The performance “Third Person,” as part of “Black Bodies - White Lies” exhibition, is a social and political statement by Carlos Martiel.
“Race is a social construction, an idea with no biological foundation.” (Omi and Winant 1994 Omi, Michael, and Howard Winant. 1994. Racial Formation in the United States: From the 1960s to the 1980s. New York: Routledge; Gossett 1997).
The construction of the “Black Body,” has been a social, scientific, psychological and educational conceptualization. These racial ideas have been challenging humanity, human rights and the inclusion of black persons into American society since its inception. The focal point will be Martiel’s body highlighting what is happening to the black body in our current society, and emphasizing the physical and psychological violence done to black people through slavery, lynching and police brutality.
Martiel in “Third Person” will create a visual conversation about the contemporary understanding of a Black Body and the struggle to have inclusion, equality and liberation. We should also connect that conversation with historical discourses, public policies and devastating contexts, like African American education. The current Black Lives Matter movement is profoundly opening our perceptions to the social, economic and environmental inequalities and violence that black communities encounter every day in this country.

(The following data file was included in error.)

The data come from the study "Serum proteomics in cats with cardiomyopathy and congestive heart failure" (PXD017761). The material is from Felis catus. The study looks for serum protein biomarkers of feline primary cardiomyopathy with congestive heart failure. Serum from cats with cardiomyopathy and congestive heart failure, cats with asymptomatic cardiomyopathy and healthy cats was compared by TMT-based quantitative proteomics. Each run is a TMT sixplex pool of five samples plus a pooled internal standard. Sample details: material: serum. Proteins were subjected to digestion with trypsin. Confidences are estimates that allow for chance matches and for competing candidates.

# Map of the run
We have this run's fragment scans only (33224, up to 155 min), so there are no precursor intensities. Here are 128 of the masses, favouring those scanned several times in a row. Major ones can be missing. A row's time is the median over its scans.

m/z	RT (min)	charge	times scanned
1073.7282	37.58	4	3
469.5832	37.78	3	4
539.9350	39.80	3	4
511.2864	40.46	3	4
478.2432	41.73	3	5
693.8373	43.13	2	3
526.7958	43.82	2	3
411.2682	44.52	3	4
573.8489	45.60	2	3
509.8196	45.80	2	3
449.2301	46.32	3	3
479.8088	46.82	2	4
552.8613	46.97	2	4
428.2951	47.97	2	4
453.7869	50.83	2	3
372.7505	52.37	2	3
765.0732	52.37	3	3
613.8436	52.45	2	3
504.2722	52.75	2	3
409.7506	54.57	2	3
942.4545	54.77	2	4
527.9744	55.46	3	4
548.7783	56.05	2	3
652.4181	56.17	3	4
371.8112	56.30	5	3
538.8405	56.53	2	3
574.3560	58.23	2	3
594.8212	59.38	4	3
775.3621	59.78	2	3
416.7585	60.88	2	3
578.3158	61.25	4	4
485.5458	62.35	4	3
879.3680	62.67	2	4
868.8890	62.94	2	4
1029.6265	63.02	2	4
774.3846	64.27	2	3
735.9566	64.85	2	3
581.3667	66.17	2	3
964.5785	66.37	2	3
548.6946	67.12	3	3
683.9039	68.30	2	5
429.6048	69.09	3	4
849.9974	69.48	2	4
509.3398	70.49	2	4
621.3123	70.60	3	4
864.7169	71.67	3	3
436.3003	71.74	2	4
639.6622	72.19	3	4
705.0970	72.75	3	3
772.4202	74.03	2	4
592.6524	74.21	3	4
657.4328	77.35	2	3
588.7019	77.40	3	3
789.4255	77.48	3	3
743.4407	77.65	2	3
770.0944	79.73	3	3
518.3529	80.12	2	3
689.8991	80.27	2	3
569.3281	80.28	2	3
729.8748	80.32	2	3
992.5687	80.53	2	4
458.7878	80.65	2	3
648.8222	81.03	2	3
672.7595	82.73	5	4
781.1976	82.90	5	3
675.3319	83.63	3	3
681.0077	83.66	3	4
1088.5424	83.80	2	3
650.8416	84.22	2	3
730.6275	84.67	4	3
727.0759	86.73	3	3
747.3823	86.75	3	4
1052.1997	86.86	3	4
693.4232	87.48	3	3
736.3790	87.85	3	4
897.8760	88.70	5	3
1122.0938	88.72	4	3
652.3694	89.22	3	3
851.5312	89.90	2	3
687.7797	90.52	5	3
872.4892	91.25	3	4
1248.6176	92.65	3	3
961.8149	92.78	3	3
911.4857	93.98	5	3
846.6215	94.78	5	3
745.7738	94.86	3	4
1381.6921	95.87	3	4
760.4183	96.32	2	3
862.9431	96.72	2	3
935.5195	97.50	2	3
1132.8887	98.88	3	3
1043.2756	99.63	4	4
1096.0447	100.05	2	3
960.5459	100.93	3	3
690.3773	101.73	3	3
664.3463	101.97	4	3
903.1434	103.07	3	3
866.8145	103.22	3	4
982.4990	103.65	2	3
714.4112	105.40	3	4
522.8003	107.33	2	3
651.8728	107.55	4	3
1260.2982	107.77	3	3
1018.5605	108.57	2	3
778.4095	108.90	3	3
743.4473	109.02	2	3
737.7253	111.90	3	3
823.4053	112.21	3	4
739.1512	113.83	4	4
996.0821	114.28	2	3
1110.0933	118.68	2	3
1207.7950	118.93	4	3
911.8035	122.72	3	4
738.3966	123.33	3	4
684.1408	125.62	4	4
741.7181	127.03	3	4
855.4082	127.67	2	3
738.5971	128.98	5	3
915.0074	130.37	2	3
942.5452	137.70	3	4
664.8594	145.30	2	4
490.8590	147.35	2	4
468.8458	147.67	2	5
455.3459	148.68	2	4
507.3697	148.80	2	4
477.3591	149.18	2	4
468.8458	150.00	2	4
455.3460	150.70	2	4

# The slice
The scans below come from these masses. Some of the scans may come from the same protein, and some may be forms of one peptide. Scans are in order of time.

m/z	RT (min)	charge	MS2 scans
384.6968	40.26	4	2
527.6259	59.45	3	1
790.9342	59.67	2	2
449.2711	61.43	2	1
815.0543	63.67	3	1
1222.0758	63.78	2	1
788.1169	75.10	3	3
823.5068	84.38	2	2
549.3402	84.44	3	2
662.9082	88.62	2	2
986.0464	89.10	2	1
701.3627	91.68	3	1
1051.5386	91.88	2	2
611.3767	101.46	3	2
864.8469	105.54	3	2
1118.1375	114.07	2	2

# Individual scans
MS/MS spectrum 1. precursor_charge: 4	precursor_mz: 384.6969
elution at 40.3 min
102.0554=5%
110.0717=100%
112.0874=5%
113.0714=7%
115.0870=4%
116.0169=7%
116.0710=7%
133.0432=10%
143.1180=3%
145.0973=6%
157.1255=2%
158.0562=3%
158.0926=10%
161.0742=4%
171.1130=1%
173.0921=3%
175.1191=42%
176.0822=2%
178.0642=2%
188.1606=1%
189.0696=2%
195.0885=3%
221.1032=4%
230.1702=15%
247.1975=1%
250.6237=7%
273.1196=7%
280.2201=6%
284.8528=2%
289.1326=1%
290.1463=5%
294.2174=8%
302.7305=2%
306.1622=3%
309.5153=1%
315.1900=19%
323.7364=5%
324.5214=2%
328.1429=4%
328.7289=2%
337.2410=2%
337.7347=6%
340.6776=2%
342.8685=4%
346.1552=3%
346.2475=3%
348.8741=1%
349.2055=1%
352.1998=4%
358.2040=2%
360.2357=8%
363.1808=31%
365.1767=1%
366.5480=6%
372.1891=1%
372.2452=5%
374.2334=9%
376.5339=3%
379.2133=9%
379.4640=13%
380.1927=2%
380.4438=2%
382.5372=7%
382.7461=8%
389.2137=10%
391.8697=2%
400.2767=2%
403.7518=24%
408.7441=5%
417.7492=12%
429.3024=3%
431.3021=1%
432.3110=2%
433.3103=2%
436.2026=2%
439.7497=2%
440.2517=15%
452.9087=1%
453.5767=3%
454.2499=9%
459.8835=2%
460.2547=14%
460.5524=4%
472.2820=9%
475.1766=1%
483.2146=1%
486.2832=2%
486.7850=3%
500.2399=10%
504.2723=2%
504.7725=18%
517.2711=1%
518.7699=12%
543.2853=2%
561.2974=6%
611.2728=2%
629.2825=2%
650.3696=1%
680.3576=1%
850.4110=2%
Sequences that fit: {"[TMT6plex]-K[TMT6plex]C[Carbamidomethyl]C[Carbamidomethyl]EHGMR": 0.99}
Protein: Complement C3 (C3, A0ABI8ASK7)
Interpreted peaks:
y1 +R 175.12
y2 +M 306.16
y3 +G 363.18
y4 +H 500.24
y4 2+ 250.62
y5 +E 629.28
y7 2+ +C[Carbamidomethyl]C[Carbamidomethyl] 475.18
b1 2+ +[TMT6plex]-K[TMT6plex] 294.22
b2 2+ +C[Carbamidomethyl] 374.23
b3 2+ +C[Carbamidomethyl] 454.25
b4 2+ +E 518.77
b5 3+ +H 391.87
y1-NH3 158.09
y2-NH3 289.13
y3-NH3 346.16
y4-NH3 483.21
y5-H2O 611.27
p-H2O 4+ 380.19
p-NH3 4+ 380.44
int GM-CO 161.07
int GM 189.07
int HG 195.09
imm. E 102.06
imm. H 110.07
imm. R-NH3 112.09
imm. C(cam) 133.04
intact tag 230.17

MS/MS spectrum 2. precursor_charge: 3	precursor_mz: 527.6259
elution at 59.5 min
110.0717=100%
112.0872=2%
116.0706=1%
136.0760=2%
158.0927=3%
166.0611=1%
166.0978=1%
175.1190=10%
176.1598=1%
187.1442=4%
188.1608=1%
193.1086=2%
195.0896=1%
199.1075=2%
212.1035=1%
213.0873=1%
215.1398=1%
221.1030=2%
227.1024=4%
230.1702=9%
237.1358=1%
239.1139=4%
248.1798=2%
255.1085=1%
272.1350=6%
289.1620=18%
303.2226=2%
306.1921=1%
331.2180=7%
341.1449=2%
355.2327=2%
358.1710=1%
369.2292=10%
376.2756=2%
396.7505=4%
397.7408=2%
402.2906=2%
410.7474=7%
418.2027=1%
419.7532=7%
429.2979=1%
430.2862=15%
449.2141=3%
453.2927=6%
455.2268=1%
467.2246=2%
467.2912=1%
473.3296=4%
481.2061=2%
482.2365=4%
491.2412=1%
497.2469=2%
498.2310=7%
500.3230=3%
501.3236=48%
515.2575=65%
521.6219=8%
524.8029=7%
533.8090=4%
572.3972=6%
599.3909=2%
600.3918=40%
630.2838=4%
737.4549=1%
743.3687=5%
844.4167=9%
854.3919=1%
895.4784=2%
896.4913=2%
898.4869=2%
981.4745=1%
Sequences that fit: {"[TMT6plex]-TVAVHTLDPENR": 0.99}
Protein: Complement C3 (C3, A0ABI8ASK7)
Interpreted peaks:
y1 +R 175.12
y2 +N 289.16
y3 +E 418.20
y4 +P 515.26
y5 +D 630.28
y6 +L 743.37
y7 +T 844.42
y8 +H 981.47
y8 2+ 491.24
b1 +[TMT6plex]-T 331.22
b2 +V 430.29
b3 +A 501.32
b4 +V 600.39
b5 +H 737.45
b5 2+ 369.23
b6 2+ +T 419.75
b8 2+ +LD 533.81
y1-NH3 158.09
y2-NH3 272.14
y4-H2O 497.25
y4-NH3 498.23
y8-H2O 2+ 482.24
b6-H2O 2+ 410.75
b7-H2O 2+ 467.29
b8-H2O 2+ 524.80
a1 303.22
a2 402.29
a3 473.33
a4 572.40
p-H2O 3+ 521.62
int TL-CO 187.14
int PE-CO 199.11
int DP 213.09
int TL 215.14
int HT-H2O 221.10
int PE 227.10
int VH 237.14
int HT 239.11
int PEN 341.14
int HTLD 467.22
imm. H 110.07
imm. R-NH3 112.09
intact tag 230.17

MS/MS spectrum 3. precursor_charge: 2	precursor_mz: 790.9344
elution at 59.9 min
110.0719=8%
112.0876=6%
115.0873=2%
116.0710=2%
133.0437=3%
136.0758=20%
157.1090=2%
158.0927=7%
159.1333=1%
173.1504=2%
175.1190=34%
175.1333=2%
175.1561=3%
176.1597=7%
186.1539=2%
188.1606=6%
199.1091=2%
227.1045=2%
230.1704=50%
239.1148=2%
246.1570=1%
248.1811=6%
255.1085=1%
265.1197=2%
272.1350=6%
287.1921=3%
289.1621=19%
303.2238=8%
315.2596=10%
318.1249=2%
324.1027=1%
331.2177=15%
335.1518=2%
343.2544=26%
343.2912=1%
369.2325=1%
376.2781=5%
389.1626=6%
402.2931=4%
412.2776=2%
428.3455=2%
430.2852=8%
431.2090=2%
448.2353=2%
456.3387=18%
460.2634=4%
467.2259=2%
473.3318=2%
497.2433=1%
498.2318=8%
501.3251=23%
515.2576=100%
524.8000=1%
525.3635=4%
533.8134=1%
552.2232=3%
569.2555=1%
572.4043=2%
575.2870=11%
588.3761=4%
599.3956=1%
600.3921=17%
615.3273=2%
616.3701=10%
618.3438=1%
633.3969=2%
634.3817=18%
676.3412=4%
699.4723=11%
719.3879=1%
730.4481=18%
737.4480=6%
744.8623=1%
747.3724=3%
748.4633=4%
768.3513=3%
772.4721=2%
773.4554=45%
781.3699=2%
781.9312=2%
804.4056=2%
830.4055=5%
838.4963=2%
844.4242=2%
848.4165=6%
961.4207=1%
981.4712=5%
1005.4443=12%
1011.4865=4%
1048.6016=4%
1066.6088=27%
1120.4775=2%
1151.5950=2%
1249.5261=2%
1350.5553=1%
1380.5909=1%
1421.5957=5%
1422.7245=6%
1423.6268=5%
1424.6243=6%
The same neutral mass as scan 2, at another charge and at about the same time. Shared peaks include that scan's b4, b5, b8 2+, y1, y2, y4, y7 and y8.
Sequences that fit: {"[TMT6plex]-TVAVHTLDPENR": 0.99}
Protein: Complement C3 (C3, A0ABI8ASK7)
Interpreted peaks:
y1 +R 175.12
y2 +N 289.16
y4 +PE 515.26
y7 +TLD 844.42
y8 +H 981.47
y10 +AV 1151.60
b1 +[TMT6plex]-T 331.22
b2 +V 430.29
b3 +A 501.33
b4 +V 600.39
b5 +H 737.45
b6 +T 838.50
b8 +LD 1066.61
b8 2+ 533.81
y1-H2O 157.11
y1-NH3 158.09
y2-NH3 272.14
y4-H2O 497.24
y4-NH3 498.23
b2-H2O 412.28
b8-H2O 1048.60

The long ugly history of Black disenfranchisement and injustice is the history of American mental illness. For centuries this illness has corroded our collective wellbeing as a species, and it must be examined and neutralized to ensure the health and evolution of the American project. The intention of this curatorial project focusing on Carlos Martiel’s practice is that this art will help engender sociopolitical change within the community of Denver, Colorado.